As a left winger, I pride myself in calling out fake news from the right. As a supporter of County Executive Marc Elrich, I never hesitate to call out Greater Greater Washington or developer-funded detractors when they take his comments out of context. And yet… I have to say that the left is not innocent of this either.
You’ve seen the video. I even fell for it and reposted it. Children along with activists from the Sunrise Movement visited Dianne Feinstein’s (D-CA) begging her to support the Green New Deal, as-is, and she responds to them with a condescending tone, barking at them, “I’ve been doing this for 30 years.” The video presents her as old, stale, and out-of-touch.
The truth is, this was a doctored video. It was edited and spliced to show Sen. Feinstein’s worst responses and tone without any surrounding context. The full response was several minutes long and reveals that Feinstein did indeed engage with the students, and did so in a way that takes them seriously as future adults instead of telling them what they want to hear. I will say, the Sunrise Movement did itself no favors by releasing the doctored video, given that the full version is now circulating. You can watch the full video here.
The Atlantic published a lengthy defense of Feinstein, describing her response as mature and realistic while scolding the children for being rude and underinformed. The article makes a very fair and important point that accomplished “old women” like Feinstein, who have endured many battles to get where they are, need to be respected not merely for their age but for their experience, wisdom, and grit. I agree with this point – but I do think the Atlantic was much too forgiving of Feinstein and too dismissive of the children, the Sunrise Movement, and the idealism of the incoming young progressives in Congress.
In my opinion, the full version of her response does not exonerate Senator Feinstein. While I applaud her for being honest and tough in her response to the children – I much prefer this over smiling and telling them what they want to hear and making promises she has no intention of keeping – I still don’t think she is right. I can respect her for her wisdom and experience, but there is still the bad to be taken with the good, as far as her “doing this for 30 years.”
I do not think Feinstein is gleefully and maliciously out of touch with her constituency. I don’t envision her donning a Marie Antoinette wig and issuing a watered-down proposal as a “cake” version of the Green New Deal. I think she is being honest about how she feels about the viability and constraints of trying to get something like the GND passed. She may not be deliberately isolating herself from the masses, but she is acclimated to a certain Washington culture and mindset.
This is all the more reason to embrace people like AOC not only for their energy and urgency but for simply seeing things differently; for still being on the outside looking in, so to speak. She doesn’t come in with the assumption that something is not going to work; she instead asks, why not? For example, when Feinstein says that we don’t have a way to pay for the Green New Deal, she isn’t entertaining ideas that make certain entities accustomed to the status quo uncomfortable. Defense spending, lower marginal tax rates on the wealthy, and corporate subsidies are all a given, according to most people in Washington. It’s “just too complicated” to mess with.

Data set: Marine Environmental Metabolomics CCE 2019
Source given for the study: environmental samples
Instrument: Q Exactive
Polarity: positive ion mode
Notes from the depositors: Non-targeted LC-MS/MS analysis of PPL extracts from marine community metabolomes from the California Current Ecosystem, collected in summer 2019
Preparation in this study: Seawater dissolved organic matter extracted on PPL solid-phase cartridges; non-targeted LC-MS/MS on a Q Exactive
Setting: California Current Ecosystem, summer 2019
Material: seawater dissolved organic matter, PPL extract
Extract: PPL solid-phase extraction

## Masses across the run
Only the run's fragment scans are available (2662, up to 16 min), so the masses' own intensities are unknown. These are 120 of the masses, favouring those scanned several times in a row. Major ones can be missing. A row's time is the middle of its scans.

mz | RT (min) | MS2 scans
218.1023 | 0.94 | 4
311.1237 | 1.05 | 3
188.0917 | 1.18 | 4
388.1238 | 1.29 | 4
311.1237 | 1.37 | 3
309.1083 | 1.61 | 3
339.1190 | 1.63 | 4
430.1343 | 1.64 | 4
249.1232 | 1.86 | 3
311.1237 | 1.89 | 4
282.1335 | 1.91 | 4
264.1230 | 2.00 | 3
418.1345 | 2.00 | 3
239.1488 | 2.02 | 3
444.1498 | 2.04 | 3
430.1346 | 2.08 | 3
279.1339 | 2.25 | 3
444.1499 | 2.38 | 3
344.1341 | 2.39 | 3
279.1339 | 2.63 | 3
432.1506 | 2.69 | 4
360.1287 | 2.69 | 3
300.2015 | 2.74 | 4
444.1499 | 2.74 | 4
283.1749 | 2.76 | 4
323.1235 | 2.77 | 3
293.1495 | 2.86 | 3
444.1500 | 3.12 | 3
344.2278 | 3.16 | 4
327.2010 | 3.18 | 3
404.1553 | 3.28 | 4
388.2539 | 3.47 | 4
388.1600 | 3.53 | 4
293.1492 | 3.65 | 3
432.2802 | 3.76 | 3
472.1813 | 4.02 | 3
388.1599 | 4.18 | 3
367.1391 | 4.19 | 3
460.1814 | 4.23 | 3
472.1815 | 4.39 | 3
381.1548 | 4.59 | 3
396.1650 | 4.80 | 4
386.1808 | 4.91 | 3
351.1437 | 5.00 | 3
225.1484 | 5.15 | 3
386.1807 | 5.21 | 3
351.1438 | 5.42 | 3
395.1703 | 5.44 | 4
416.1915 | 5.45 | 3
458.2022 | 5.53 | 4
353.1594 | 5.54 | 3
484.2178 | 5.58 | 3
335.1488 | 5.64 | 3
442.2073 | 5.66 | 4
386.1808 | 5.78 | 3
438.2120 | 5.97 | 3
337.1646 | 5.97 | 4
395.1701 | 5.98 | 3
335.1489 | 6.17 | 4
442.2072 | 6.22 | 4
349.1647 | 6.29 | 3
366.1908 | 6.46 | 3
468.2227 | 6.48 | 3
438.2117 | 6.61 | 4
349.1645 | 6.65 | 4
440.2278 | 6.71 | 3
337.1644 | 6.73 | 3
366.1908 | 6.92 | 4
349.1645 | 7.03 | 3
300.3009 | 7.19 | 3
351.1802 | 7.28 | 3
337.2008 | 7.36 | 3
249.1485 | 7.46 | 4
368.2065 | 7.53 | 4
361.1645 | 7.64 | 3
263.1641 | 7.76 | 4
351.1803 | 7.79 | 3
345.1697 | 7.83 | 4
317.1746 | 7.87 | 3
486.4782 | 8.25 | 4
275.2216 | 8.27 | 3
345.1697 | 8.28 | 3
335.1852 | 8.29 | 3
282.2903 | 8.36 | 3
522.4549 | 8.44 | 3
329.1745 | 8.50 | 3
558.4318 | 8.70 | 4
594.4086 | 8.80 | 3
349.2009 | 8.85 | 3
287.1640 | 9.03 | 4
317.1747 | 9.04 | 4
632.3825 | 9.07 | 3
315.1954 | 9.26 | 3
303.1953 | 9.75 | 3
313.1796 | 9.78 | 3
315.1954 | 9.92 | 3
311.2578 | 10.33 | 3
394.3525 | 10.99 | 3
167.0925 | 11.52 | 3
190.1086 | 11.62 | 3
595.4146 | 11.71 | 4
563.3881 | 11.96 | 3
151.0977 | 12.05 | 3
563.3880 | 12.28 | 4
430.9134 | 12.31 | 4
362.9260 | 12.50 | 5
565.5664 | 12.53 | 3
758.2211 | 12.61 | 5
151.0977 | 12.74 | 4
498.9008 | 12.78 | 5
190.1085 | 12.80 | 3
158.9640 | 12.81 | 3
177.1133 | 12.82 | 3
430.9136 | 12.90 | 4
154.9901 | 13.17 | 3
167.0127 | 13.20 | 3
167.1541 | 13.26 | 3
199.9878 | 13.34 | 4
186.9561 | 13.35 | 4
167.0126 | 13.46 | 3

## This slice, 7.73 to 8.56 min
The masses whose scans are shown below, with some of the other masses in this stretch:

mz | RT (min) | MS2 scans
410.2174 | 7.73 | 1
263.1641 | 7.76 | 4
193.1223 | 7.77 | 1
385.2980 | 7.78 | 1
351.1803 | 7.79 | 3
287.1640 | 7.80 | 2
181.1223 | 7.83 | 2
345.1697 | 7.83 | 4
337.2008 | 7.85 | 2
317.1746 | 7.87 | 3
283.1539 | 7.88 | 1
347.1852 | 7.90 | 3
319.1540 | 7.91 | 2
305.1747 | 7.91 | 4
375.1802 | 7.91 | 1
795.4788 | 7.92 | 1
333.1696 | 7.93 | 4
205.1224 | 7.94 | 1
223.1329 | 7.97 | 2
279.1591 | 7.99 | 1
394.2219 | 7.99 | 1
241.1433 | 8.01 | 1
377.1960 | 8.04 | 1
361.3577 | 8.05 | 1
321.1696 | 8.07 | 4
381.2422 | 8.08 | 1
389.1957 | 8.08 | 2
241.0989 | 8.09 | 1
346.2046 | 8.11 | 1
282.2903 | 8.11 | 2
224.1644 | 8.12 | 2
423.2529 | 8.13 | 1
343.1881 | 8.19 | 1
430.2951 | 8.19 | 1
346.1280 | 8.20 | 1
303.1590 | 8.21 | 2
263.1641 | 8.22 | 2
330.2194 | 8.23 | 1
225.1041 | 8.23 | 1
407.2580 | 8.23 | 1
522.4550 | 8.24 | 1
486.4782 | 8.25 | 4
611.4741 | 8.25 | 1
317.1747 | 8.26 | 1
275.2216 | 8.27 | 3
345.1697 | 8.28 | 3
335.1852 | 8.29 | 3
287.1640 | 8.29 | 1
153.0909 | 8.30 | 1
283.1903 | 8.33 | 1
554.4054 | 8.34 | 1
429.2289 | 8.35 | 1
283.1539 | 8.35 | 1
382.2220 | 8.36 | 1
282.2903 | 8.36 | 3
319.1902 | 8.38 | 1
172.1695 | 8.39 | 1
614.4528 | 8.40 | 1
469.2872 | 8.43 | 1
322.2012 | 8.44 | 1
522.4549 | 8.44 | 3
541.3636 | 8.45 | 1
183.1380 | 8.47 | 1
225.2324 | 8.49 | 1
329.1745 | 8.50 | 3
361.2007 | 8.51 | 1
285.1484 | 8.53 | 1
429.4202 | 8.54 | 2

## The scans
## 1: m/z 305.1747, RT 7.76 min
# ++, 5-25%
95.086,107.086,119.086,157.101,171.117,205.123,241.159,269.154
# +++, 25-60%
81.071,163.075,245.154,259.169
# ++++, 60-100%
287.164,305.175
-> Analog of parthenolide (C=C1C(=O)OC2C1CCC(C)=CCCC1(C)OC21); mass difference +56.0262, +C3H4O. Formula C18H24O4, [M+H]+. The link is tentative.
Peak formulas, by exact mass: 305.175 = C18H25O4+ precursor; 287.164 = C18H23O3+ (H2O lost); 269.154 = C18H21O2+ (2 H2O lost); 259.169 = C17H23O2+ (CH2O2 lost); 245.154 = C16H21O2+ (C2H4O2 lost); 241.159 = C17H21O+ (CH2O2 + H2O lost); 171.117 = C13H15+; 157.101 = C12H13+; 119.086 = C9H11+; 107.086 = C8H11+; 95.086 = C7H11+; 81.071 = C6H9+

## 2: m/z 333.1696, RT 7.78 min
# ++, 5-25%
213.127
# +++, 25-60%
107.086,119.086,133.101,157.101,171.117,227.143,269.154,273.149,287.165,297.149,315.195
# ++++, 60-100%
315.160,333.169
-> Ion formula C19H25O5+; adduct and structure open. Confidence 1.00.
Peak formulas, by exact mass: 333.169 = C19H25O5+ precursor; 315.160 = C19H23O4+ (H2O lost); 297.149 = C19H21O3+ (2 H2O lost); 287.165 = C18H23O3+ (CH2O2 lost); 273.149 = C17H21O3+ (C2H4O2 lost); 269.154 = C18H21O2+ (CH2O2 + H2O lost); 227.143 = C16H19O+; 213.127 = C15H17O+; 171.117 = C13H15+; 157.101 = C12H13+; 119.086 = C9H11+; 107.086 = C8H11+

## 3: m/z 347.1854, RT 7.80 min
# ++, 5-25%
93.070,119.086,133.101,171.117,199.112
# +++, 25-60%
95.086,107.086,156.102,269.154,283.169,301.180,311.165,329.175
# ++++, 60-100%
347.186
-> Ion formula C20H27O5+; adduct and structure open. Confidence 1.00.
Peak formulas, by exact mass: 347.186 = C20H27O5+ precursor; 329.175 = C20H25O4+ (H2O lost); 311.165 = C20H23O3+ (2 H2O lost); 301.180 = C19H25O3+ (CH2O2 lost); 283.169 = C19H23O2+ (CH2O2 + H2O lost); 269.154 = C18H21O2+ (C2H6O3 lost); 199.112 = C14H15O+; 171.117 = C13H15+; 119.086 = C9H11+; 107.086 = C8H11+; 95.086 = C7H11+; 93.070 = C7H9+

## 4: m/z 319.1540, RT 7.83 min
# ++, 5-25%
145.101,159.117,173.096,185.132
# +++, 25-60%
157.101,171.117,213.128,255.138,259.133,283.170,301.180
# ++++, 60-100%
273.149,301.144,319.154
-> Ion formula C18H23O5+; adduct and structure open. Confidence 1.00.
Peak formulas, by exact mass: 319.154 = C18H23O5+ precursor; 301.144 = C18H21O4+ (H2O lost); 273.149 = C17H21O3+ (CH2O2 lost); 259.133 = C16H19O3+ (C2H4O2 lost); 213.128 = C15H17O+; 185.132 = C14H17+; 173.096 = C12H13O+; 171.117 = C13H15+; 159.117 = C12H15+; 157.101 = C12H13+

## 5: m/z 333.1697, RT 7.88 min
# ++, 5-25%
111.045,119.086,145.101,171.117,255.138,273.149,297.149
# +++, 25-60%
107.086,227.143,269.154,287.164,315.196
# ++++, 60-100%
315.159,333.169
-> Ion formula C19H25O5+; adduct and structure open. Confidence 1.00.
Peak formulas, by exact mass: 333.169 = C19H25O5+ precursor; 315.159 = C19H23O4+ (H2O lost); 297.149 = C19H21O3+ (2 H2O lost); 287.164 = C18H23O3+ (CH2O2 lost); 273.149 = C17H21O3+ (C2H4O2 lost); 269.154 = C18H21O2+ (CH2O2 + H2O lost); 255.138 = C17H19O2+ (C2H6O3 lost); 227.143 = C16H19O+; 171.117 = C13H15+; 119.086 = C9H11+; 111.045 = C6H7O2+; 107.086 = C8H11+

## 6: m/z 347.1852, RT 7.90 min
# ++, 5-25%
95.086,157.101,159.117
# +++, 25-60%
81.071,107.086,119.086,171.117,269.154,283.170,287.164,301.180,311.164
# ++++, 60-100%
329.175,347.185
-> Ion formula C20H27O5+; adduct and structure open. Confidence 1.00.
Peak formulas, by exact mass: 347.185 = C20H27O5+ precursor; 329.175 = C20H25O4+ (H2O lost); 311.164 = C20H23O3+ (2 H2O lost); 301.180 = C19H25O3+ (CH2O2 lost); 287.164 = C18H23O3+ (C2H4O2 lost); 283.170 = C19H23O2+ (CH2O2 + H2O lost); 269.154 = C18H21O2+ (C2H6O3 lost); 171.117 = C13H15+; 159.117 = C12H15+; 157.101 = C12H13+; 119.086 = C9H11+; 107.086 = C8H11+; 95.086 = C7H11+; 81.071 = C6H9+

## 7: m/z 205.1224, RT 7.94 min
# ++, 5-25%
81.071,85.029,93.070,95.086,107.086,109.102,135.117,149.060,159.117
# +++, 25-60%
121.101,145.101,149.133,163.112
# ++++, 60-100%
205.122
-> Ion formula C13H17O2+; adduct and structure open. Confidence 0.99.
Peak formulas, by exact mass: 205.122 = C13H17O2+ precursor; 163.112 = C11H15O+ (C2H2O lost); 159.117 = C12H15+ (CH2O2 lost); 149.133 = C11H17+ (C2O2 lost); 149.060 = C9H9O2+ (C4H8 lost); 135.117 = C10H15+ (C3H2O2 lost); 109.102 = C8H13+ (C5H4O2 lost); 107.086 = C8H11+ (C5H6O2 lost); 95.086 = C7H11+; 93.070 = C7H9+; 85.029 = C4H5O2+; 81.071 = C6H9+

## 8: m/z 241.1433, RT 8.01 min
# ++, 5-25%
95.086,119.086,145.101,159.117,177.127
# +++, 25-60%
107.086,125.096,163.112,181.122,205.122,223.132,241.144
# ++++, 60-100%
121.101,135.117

It may be ironic to compare the AOC way of looking at things to what is usually attributed to a very capitalist mindset, but AOC is operating on the American Dream mentality. You know, everything that libertarian capitalist idealists want you to believe – that if you can work hard, anything is possible; the self-made entrepreneur who starts with $5 in his pocket, that sort of thing.
Yes, the Green New Deal looks impossible. It may very well be impossible. But AOC is saying that we should try. That if we clear out the usual Washington assumptions of how things have to get done and tap into the rest of our un-jaded potential, that we can at least get pretty damn close to these goals.
Senator and presidential candidate Amy Klobuchar, among others, has said that the Green New Deal is an “aspiration.” This is true. I wouldn’t use the term dismissively, however. Many notable achievements were at one time “aspirations.” Going to the moon. Running a 4 minute mile. Summiting Everest. The original New Deal. The Green New Deal is a similar calibre aspiration. It is supposed to be HARD.
I’ll save this tangent for a future blog, but…depending on to what degree the UN scientists who give us twelve years to turn things around are correct, we may need to undergo a paradigm shift that is an order of magnitude greater than AOC to fight climate change. While I am no proponent of communism or any kind of forced collectivism, we may need to shift away from our individualism-based mentality to unleash a collectivized “excited delirium” (the alleged phenomenon where a mother can lift a car to save her child, etc) to achieve something currently deemed impossible in order to save the planet.
Until that happens, let’s give the idealism of AOC, the Sunrise Movement, and the children in Dianne Feinstein’s office a chance.